Ubiquitous yet nowhere to be found: on the Invisible Hand’s success

Adam Smith’s invisible hand is a tremendously successful metaphor. Quotes abound to state how important and pervasive the idea is (and was) for both economics and social sciences at large. Yet, the invisible hand also happens to also be a remarkably ill-defined metaphor. It seems nearly impossible to find an agreement through the literature as to what the metaphor is, exactly, or which phenomena would count as occurrences of the invisible hand. I want to suggest that the lack of a precise definition was not a problem, but the precise reason why it got so successful: it offered a versatile label that could be used to refer to causal links across scales of analysis, while avoiding to commit to any more precise mechanistic explanation.

The invisible hand metaphor’s success is especially intriguing when considering how (parsimoniously) it was used by Adam Smith. It appeared in only twice in relation to economic phenomena in his works (three times in total, the last one relates to astronomy). In the Wealth of Nations, the invisible hand appears in the context of describing how the preference of a merchant to keep his wealth in his home country contributes to the greater good. In the Theory of Moral Sentiments, the metaphor seems to relate to the ‘equal’ repartition of resources results from the landlord being unable to consume the totality of what is produced on his land. There have been numerous attempts to pinpoint what was meant by Adam Smith’s uses of the invisible hand. Several authors (Kennedy, 2009; Grampp, 2000) also concur on the idea that the invisible hand was used by Adam Smith essentially as a rhetorical device, and did not imply a justificatory dimension.

Hand with a Stick, and Four People Sharing a Meal (Vincent van Gogh, 1885)

The invisible hand metaphor did not meet success before the 1940s (see Kennedy, 2009, and Samuels, 2011), and was indeed popularized mostly by 20th century economists, who offered a large range of possible interpretations of the metaphor, and made it a scientific concept. The invisible hand has since been used, by economists and other social scientists, so with at least nine different meanings. « The invisible hand has been interpreted to mean: (1) the force that makes the interest of one the interest of others, (2) the price mechanism, (3) a figure for the idea of unintended consequences, (4) competition, (5) the mutual advantage in exchange, (6) a joke, (7) an evolutionary process, (8) providence, (9) the force that restrains the export of capital. » (Grampp, 2000, p. 450). To this list, Grampp also adds his own understanding of the invisible hand, i.e., of it then being « self-interest operating in (…) the circumstance in which a private transaction yields a positive externality that augments a public good » (p. 451). An even more extensive list of candidates to be qualified as the invisible hand can be found in the third chapter of Erasing the invisible hand (Samuels, 2011).[1] The ability of the invisible hand to fulfill any kind of epistemic role, i.e., produce any knowledge, has also been seriously called into question[2].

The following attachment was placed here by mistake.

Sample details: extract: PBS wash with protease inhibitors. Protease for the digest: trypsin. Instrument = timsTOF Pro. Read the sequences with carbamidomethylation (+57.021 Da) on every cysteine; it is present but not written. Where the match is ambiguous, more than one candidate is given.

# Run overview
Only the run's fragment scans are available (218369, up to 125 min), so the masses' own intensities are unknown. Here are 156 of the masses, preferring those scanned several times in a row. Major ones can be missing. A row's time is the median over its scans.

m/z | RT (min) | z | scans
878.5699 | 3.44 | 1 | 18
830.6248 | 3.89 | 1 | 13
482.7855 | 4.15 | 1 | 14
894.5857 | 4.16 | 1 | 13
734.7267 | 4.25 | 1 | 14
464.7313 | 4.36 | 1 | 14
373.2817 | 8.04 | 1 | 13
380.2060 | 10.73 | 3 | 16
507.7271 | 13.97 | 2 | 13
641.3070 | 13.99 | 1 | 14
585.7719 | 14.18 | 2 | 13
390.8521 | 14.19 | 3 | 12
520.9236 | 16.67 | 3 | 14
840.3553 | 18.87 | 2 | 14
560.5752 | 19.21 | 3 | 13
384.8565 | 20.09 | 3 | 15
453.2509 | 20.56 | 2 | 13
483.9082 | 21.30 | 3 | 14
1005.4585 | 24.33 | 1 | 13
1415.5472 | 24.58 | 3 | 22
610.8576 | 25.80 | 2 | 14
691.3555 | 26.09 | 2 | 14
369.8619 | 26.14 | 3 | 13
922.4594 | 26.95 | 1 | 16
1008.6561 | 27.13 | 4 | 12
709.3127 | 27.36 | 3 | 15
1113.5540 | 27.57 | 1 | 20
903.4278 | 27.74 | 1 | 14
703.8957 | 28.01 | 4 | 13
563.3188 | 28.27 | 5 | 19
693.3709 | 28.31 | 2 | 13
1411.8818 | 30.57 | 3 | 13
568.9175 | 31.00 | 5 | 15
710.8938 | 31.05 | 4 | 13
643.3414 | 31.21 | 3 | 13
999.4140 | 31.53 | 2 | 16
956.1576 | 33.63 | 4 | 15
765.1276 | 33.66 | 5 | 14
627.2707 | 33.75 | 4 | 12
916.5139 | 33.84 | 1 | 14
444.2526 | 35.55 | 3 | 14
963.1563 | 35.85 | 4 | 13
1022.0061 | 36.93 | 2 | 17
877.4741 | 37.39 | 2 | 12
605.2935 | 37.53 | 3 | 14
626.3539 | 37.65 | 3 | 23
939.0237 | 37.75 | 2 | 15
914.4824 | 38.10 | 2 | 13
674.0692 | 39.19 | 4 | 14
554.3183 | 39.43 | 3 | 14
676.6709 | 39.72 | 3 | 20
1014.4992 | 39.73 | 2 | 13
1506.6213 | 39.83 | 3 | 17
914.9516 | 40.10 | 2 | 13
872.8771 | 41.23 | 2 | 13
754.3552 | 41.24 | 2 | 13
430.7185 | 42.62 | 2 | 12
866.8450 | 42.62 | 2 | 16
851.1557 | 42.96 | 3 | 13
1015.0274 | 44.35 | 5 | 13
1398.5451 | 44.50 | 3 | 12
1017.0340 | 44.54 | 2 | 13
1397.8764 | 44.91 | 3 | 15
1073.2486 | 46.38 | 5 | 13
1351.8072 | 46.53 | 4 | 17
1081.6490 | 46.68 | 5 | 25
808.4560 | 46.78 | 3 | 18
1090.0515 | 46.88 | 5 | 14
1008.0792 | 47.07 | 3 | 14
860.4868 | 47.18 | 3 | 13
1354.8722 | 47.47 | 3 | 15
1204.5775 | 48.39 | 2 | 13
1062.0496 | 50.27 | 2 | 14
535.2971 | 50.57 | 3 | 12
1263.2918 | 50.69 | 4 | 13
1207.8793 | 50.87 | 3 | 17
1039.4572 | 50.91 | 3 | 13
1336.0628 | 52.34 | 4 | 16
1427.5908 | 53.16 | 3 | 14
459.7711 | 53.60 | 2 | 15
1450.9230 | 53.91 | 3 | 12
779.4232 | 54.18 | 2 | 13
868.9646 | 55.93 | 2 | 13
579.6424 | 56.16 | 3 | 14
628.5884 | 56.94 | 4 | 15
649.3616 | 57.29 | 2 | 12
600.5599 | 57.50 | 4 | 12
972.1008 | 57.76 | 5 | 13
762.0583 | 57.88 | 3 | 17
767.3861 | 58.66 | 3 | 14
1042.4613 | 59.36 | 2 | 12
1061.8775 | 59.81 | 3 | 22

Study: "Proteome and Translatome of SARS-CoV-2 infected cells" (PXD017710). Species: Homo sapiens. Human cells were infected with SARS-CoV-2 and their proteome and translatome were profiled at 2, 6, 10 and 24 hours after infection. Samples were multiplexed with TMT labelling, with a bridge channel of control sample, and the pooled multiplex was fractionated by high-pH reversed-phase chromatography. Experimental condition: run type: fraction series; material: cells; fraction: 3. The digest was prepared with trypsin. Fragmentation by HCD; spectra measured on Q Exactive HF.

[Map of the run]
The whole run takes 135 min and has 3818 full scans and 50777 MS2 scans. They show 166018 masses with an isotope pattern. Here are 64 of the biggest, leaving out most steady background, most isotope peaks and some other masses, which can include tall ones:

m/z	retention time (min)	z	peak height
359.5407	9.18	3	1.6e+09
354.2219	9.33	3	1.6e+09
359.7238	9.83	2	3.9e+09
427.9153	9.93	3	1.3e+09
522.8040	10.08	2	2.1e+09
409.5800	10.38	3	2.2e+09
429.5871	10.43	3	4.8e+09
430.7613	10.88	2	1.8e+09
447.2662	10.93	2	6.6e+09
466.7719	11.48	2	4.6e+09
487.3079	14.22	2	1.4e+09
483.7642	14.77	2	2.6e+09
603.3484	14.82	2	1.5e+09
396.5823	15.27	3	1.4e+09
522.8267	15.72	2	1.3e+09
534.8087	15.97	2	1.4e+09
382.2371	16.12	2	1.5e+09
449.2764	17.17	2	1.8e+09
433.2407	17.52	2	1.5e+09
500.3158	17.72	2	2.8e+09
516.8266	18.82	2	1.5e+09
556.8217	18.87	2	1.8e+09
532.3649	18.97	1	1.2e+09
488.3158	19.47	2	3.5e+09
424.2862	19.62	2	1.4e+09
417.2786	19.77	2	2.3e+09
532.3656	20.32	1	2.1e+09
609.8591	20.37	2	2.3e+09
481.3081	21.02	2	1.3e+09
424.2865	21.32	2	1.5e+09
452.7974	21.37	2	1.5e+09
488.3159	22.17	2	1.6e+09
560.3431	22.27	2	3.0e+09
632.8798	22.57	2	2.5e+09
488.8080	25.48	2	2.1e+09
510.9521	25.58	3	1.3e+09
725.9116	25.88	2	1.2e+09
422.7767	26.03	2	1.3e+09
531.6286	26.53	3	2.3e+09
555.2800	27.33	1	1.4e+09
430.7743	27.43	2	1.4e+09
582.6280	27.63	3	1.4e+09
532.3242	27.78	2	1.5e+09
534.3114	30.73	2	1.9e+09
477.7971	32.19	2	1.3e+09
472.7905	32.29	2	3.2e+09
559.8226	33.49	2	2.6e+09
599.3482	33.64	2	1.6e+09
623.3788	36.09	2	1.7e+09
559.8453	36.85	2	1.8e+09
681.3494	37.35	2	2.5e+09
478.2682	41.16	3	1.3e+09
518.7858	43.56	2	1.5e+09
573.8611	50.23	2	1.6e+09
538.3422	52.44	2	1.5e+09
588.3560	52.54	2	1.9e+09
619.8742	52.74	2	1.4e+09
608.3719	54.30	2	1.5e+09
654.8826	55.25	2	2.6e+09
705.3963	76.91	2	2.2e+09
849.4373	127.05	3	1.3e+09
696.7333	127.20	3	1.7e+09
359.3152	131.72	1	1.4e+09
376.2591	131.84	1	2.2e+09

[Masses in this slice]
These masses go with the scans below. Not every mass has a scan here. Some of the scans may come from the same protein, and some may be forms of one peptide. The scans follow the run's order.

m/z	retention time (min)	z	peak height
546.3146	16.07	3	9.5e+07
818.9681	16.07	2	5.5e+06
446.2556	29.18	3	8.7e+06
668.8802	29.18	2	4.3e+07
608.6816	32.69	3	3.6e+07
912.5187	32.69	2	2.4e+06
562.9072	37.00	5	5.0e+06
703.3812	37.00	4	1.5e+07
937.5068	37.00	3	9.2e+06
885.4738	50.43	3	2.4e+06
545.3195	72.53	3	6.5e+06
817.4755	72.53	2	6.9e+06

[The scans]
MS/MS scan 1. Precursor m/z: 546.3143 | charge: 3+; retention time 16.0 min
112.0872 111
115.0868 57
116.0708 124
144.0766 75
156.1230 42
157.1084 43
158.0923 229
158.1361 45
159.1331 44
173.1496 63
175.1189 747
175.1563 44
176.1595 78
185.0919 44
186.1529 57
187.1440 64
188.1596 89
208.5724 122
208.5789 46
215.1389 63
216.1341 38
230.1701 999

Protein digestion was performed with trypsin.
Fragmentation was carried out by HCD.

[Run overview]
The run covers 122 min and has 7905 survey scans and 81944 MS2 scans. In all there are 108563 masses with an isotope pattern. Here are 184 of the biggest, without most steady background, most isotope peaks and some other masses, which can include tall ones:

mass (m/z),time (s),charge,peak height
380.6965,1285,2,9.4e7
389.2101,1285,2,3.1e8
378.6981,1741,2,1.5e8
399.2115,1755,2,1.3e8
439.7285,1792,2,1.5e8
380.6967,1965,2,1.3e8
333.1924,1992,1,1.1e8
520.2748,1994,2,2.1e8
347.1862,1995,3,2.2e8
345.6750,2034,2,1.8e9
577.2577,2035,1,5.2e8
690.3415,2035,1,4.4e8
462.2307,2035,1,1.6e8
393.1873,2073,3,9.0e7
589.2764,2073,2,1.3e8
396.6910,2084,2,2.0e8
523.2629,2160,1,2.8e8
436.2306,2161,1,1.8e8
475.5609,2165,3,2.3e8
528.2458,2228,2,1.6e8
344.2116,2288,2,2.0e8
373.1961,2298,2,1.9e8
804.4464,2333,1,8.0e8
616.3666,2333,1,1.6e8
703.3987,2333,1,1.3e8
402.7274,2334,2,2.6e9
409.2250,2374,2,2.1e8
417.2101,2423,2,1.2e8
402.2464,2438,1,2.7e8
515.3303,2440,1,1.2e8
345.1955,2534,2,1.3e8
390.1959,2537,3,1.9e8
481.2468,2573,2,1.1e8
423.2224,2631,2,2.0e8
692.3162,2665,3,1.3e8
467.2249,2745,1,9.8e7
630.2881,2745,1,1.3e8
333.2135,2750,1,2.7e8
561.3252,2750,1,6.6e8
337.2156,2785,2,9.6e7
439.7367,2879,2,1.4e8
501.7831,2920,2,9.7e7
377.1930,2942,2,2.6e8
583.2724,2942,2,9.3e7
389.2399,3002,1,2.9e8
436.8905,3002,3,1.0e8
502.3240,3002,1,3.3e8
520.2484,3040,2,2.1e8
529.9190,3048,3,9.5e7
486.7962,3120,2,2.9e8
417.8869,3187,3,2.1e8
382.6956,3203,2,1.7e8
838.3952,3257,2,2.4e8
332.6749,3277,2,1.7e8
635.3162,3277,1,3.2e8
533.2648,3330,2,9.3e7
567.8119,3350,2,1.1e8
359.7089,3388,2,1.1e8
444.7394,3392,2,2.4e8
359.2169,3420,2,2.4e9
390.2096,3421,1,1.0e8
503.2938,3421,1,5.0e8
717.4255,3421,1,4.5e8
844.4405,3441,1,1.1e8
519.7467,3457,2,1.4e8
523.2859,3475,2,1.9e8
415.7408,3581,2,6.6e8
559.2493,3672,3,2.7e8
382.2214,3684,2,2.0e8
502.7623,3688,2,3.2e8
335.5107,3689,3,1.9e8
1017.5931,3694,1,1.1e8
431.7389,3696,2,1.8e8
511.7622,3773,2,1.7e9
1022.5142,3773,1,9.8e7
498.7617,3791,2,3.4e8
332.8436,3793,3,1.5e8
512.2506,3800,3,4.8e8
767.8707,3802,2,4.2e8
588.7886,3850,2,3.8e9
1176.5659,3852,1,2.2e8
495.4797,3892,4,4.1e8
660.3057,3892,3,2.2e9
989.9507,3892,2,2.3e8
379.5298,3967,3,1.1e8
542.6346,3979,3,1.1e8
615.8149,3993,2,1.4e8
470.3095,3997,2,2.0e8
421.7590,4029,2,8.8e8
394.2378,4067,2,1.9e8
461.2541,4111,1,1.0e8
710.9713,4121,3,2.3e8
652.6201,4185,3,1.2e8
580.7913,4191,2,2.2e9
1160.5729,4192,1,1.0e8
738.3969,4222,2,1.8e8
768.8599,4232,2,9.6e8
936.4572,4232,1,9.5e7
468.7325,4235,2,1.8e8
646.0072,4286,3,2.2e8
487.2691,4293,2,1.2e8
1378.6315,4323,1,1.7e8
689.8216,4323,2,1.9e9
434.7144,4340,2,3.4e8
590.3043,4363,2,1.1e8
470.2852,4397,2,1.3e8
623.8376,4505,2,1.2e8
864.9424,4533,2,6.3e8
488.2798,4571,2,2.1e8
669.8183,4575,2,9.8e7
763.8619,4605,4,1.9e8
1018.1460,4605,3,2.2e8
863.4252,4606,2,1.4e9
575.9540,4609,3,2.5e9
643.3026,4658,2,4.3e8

Then, if this metaphor is both imprecise and mostly rhetoric, how did it become so successful, and especially as a scientific concept?

I suggest that the invisible hand’s importance to economics was to be found in offering a way to acknowledge the existence of causal principles and links at play in a multitude of phenomena in economics. The invisible hand metaphor is able to fulfill this function by being a metaphor of ‘restricted’ agency, and by black-boxing different parts of the economic reasoning that are crucial but nonetheless out of economic investigation’s scope.